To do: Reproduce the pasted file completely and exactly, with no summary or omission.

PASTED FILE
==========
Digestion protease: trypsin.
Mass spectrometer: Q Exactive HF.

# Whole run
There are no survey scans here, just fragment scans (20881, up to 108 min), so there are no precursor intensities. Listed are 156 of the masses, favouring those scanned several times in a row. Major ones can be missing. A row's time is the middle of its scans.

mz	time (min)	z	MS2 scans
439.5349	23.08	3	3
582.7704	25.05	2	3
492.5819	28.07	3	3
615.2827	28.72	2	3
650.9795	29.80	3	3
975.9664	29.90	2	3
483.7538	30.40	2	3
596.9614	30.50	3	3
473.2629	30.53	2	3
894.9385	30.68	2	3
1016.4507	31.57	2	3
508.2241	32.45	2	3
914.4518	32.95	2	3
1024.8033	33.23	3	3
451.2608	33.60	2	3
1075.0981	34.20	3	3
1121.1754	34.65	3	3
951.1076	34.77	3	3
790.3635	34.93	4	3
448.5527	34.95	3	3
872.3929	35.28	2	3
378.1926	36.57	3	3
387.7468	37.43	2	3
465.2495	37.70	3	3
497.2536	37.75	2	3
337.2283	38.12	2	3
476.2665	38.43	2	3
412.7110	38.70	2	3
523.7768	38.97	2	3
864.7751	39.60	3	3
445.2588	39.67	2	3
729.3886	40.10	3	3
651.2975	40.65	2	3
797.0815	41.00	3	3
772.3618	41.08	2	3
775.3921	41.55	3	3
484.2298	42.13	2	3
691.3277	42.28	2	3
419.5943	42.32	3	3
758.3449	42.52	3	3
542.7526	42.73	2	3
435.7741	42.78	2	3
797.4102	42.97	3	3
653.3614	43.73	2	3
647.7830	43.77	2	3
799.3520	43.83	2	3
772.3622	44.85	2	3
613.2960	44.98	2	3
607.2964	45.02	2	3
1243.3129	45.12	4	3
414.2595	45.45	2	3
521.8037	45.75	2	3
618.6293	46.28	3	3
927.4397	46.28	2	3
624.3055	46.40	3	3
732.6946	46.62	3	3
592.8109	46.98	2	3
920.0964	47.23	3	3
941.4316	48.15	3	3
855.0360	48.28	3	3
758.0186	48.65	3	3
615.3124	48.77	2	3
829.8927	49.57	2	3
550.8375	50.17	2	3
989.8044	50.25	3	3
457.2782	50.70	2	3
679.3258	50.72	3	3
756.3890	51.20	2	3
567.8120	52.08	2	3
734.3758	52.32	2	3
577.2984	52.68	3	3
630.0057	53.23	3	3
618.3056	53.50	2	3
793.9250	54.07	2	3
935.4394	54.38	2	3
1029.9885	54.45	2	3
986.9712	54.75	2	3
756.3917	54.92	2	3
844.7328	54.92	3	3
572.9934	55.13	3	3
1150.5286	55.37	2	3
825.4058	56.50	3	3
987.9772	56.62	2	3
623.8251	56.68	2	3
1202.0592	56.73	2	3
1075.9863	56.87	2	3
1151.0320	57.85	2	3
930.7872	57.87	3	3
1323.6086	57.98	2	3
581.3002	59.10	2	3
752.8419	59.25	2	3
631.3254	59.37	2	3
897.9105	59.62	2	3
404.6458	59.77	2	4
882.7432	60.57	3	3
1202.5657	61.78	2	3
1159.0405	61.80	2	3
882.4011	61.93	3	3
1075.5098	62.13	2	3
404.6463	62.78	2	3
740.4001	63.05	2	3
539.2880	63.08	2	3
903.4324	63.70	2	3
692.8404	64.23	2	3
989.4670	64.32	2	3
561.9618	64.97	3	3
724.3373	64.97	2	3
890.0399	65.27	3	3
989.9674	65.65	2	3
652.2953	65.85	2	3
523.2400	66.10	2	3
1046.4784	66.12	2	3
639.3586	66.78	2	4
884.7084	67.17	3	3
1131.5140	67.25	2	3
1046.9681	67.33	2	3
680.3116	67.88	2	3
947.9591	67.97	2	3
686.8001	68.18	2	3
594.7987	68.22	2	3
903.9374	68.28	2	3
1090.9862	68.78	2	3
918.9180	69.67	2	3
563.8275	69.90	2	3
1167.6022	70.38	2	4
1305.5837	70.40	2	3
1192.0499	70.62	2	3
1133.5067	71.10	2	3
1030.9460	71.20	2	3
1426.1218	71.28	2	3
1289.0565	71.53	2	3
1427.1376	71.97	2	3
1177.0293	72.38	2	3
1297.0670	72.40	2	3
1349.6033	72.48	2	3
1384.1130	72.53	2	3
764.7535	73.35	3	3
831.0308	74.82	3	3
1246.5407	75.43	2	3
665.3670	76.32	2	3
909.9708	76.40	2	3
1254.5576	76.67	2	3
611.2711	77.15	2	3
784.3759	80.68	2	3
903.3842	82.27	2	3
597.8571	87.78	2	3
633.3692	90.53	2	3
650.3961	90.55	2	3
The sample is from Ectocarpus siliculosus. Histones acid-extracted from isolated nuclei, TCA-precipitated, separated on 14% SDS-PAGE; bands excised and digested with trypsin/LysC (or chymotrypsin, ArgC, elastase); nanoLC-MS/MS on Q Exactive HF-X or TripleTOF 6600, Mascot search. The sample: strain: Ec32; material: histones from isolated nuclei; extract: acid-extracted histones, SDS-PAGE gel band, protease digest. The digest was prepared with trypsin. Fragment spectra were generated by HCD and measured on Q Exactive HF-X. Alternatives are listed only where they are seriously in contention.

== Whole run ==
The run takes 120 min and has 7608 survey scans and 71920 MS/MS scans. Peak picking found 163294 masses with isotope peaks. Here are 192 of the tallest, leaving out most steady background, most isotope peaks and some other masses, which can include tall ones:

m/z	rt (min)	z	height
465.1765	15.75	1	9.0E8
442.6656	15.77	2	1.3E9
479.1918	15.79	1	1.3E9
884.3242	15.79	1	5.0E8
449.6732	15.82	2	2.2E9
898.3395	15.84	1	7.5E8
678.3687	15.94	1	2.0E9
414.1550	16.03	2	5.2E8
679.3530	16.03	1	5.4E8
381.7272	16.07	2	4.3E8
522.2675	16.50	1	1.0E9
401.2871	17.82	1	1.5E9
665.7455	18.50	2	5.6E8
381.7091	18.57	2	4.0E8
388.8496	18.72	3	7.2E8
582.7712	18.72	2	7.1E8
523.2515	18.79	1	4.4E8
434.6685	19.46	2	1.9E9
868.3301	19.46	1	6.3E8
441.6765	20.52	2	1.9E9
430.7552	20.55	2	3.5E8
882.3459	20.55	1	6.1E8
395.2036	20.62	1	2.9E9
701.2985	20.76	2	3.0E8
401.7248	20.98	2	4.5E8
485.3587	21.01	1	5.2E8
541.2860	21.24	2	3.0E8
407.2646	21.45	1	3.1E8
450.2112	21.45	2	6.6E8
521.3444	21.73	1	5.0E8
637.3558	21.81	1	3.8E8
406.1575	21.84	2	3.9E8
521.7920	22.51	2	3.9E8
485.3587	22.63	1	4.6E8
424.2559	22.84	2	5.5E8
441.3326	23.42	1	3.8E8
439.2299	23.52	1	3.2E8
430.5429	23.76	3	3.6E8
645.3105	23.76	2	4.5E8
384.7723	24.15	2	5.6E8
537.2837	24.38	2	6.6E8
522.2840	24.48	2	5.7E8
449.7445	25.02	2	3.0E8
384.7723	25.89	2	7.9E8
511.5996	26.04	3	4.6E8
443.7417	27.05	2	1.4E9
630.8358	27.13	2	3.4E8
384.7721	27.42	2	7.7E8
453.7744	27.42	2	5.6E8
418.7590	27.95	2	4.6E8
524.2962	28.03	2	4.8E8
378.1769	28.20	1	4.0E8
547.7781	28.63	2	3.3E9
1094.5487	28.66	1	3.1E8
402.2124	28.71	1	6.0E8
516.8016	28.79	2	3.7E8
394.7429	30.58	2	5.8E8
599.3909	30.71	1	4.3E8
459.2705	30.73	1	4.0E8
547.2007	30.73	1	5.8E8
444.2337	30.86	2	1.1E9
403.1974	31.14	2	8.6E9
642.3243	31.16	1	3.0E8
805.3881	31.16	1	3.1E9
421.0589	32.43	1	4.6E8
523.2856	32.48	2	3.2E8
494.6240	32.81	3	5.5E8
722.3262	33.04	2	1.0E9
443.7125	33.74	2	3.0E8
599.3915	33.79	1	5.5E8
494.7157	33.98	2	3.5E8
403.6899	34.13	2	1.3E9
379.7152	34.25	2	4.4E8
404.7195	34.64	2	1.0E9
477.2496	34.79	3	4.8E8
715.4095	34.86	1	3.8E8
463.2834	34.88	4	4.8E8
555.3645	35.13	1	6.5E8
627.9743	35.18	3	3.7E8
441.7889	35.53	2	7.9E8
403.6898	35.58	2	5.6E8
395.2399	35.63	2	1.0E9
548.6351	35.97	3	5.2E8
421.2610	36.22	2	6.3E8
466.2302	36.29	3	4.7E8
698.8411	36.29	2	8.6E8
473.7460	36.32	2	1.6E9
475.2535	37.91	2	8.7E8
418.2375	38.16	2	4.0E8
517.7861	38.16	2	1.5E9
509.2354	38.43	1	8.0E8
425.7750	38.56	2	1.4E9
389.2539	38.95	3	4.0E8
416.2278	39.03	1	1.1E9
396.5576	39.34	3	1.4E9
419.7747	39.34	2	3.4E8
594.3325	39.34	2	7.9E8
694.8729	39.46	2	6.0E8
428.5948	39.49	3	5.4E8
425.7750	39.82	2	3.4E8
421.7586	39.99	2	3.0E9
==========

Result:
Digestion protease: trypsin.
Mass spectrometer: Q Exactive HF.

# Whole run
There are no survey scans here, just fragment scans (20881, up to 108 min), so there are no precursor intensities. Listed are 156 of the masses, favouring those scanned several times in a row. Major ones can be missing. A row's time is the middle of its scans.

mz	time (min)	z	MS2 scans
439.5349	23.08	3	3
582.7704	25.05	2	3
492.5819	28.07	3	3
615.2827	28.72	2	3
650.9795	29.80	3	3
975.9664	29.90	2	3
483.7538	30.40	2	3
596.9614	30.50	3	3
473.2629	30.53	2	3
894.9385	30.68	2	3
1016.4507	31.57	2	3
508.2241	32.45	2	3
914.4518	32.95	2	3
1024.8033	33.23	3	3
451.2608	33.60	2	3
1075.0981	34.20	3	3
1121.1754	34.65	3	3
951.1076	34.77	3	3
790.3635	34.93	4	3
448.5527	34.95	3	3
872.3929	35.28	2	3
378.1926	36.57	3	3
387.7468	37.43	2	3
465.2495	37.70	3	3
497.2536	37.75	2	3
337.2283	38.12	2	3
476.2665	38.43	2	3
412.7110	38.70	2	3
523.7768	38.97	2	3
864.7751	39.60	3	3
445.2588	39.67	2	3
729.3886	40.10	3	3
651.2975	40.65	2	3
797.0815	41.00	3	3
772.3618	41.08	2	3
775.3921	41.55	3	3
484.2298	42.13	2	3
691.3277	42.28	2	3
419.5943	42.32	3	3
758.3449	42.52	3	3
542.7526	42.73	2	3
435.7741	42.78	2	3
797.4102	42.97	3	3
653.3614	43.73	2	3
647.7830	43.77	2	3
799.3520	43.83	2	3
772.3622	44.85	2	3
613.2960	44.98	2	3
607.2964	45.02	2	3
1243.3129	45.12	4	3
414.2595	45.45	2	3
521.8037	45.75	2	3
618.6293	46.28	3	3
927.4397	46.28	2	3
624.3055	46.40	3	3
732.6946	46.62	3	3
592.8109	46.98	2	3
920.0964	47.23	3	3
941.4316	48.15	3	3
855.0360	48.28	3	3
758.0186	48.65	3	3
615.3124	48.77	2	3
829.8927	49.57	2	3
550.8375	50.17	2	3
989.8044	50.25	3	3
457.2782	50.70	2	3
679.3258	50.72	3	3
756.3890	51.20	2	3
567.8120	52.08	2	3
734.3758	52.32	2	3
577.2984	52.68	3	3
630.0057	53.23	3	3
618.3056	53.50	2	3
793.9250	54.07	2	3
935.4394	54.38	2	3
1029.9885	54.45	2	3
986.9712	54.75	2	3
756.3917	54.92	2	3
844.7328	54.92	3	3
572.9934	55.13	3	3
1150.5286	55.37	2	3
825.4058	56.50	3	3
987.9772	56.62	2	3
623.8251	56.68	2	3
1202.0592	56.73	2	3
1075.9863	56.87	2	3
1151.0320	57.85	2	3
930.7872	57.87	3	3
1323.6086	57.98	2	3
581.3002	59.10	2	3
752.8419	59.25	2	3
631.3254	59.37	2	3
897.9105	59.62	2	3
404.6458	59.77	2	4
882.7432	60.57	3	3
1202.5657	61.78	2	3
1159.0405	61.80	2	3
882.4011	61.93	3	3
1075.5098	62.13	2	3
404.6463	62.78	2	3
740.4001	63.05	2	3
539.2880	63.08	2	3
903.4324	63.70	2	3
692.8404	64.23	2	3
989.4670	64.32	2	3
561.9618	64.97	3	3
724.3373	64.97	2	3
890.0399	65.27	3	3
989.9674	65.65	2	3
652.2953	65.85	2	3
523.2400	66.10	2	3
1046.4784	66.12	2	3
639.3586	66.78	2	4
884.7084	67.17	3	3
1131.5140	67.25	2	3
1046.9681	67.33	2	3
680.3116	67.88	2	3
947.9591	67.97	2	3
686.8001	68.18	2	3
594.7987	68.22	2	3
903.9374	68.28	2	3
1090.9862	68.78	2	3
918.9180	69.67	2	3
563.8275	69.90	2	3
1167.6022	70.38	2	4
1305.5837	70.40	2	3
1192.0499	70.62	2	3
1133.5067	71.10	2	3
1030.9460	71.20	2	3
1426.1218	71.28	2	3
1289.0565	71.53	2	3
1427.1376	71.97	2	3
1177.0293	72.38	2	3
1297.0670	72.40	2	3
1349.6033	72.48	2	3
1384.1130	72.53	2	3
764.7535	73.35	3	3
831.0308	74.82	3	3
1246.5407	75.43	2	3
665.3670	76.32	2	3
909.9708	76.40	2	3
1254.5576	76.67	2	3
611.2711	77.15	2	3
784.3759	80.68	2	3
903.3842	82.27	2	3
597.8571	87.78	2	3
633.3692	90.53	2	3
650.3961	90.55	2	3
The sample is from Ectocarpus siliculosus. Histones acid-extracted from isolated nuclei, TCA-precipitated, separated on 14% SDS-PAGE; bands excised and digested with trypsin/LysC (or chymotrypsin, ArgC, elastase); nanoLC-MS/MS on Q Exactive HF-X or TripleTOF 6600, Mascot search. The sample: strain: Ec32; material: histones from isolated nuclei; extract: acid-extracted histones, SDS-PAGE gel band, protease digest. The digest was prepared with trypsin. Fragment spectra were generated by HCD and measured on Q Exactive HF-X. Alternatives are listed only where they are seriously in contention.

== Whole run ==
The run takes 120 min and has 7608 survey scans and 71920 MS/MS scans. Peak picking found 163294 masses with isotope peaks. Here are 192 of the tallest, leaving out most steady background, most isotope peaks and some other masses, which can include tall ones:

m/z	rt (min)	z	height
465.1765	15.75	1	9.0E8
442.6656	15.77	2	1.3E9
479.1918	15.79	1	1.3E9
884.3242	15.79	1	5.0E8
449.6732	15.82	2	2.2E9
898.3395	15.84	1	7.5E8
678.3687	15.94	1	2.0E9
414.1550	16.03	2	5.2E8
679.3530	16.03	1	5.4E8
381.7272	16.07	2	4.3E8
522.2675	16.50	1	1.0E9
401.2871	17.82	1	1.5E9
665.7455	18.50	2	5.6E8
381.7091	18.57	2	4.0E8
388.8496	18.72	3	7.2E8
582.7712	18.72	2	7.1E8
523.2515	18.79	1	4.4E8
434.6685	19.46	2	1.9E9
868.3301	19.46	1	6.3E8
441.6765	20.52	2	1.9E9
430.7552	20.55	2	3.5E8
882.3459	20.55	1	6.1E8
395.2036	20.62	1	2.9E9
701.2985	20.76	2	3.0E8
401.7248	20.98	2	4.5E8
485.3587	21.01	1	5.2E8
541.2860	21.24	2	3.0E8
407.2646	21.45	1	3.1E8
450.2112	21.45	2	6.6E8
521.3444	21.73	1	5.0E8
637.3558	21.81	1	3.8E8
406.1575	21.84	2	3.9E8
521.7920	22.51	2	3.9E8
485.3587	22.63	1	4.6E8
424.2559	22.84	2	5.5E8
441.3326	23.42	1	3.8E8
439.2299	23.52	1	3.2E8
430.5429	23.76	3	3.6E8
645.3105	23.76	2	4.5E8
384.7723	24.15	2	5.6E8
537.2837	24.38	2	6.6E8
522.2840	24.48	2	5.7E8
449.7445	25.02	2	3.0E8
384.7723	25.89	2	7.9E8
511.5996	26.04	3	4.6E8
443.7417	27.05	2	1.4E9
630.8358	27.13	2	3.4E8
384.7721	27.42	2	7.7E8
453.7744	27.42	2	5.6E8
418.7590	27.95	2	4.6E8
524.2962	28.03	2	4.8E8
378.1769	28.20	1	4.0E8
547.7781	28.63	2	3.3E9
1094.5487	28.66	1	3.1E8
402.2124	28.71	1	6.0E8
516.8016	28.79	2	3.7E8
394.7429	30.58	2	5.8E8
599.3909	30.71	1	4.3E8
459.2705	30.73	1	4.0E8
547.2007	30.73	1	5.8E8
444.2337	30.86	2	1.1E9
403.1974	31.14	2	8.6E9
642.3243	31.16	1	3.0E8
805.3881	31.16	1	3.1E9
421.0589	32.43	1	4.6E8
523.2856	32.48	2	3.2E8
494.6240	32.81	3	5.5E8
722.3262	33.04	2	1.0E9
443.7125	33.74	2	3.0E8
599.3915	33.79	1	5.5E8
494.7157	33.98	2	3.5E8
403.6899	34.13	2	1.3E9
379.7152	34.25	2	4.4E8
404.7195	34.64	2	1.0E9
477.2496	34.79	3	4.8E8
715.4095	34.86	1	3.8E8
463.2834	34.88	4	4.8E8
555.3645	35.13	1	6.5E8
627.9743	35.18	3	3.7E8
441.7889	35.53	2	7.9E8
403.6898	35.58	2	5.6E8
395.2399	35.63	2	1.0E9
548.6351	35.97	3	5.2E8
421.2610	36.22	2	6.3E8
466.2302	36.29	3	4.7E8
698.8411	36.29	2	8.6E8
473.7460	36.32	2	1.6E9
475.2535	37.91	2	8.7E8
418.2375	38.16	2	4.0E8
517.7861	38.16	2	1.5E9
509.2354	38.43	1	8.0E8
425.7750	38.56	2	1.4E9
389.2539	38.95	3	4.0E8
416.2278	39.03	1	1.1E9
396.5576	39.34	3	1.4E9
419.7747	39.34	2	3.4E8
594.3325	39.34	2	7.9E8
694.8729	39.46	2	6.0E8
428.5948	39.49	3	5.4E8
425.7750	39.82	2	3.4E8
421.7586	39.99	2	3.0E9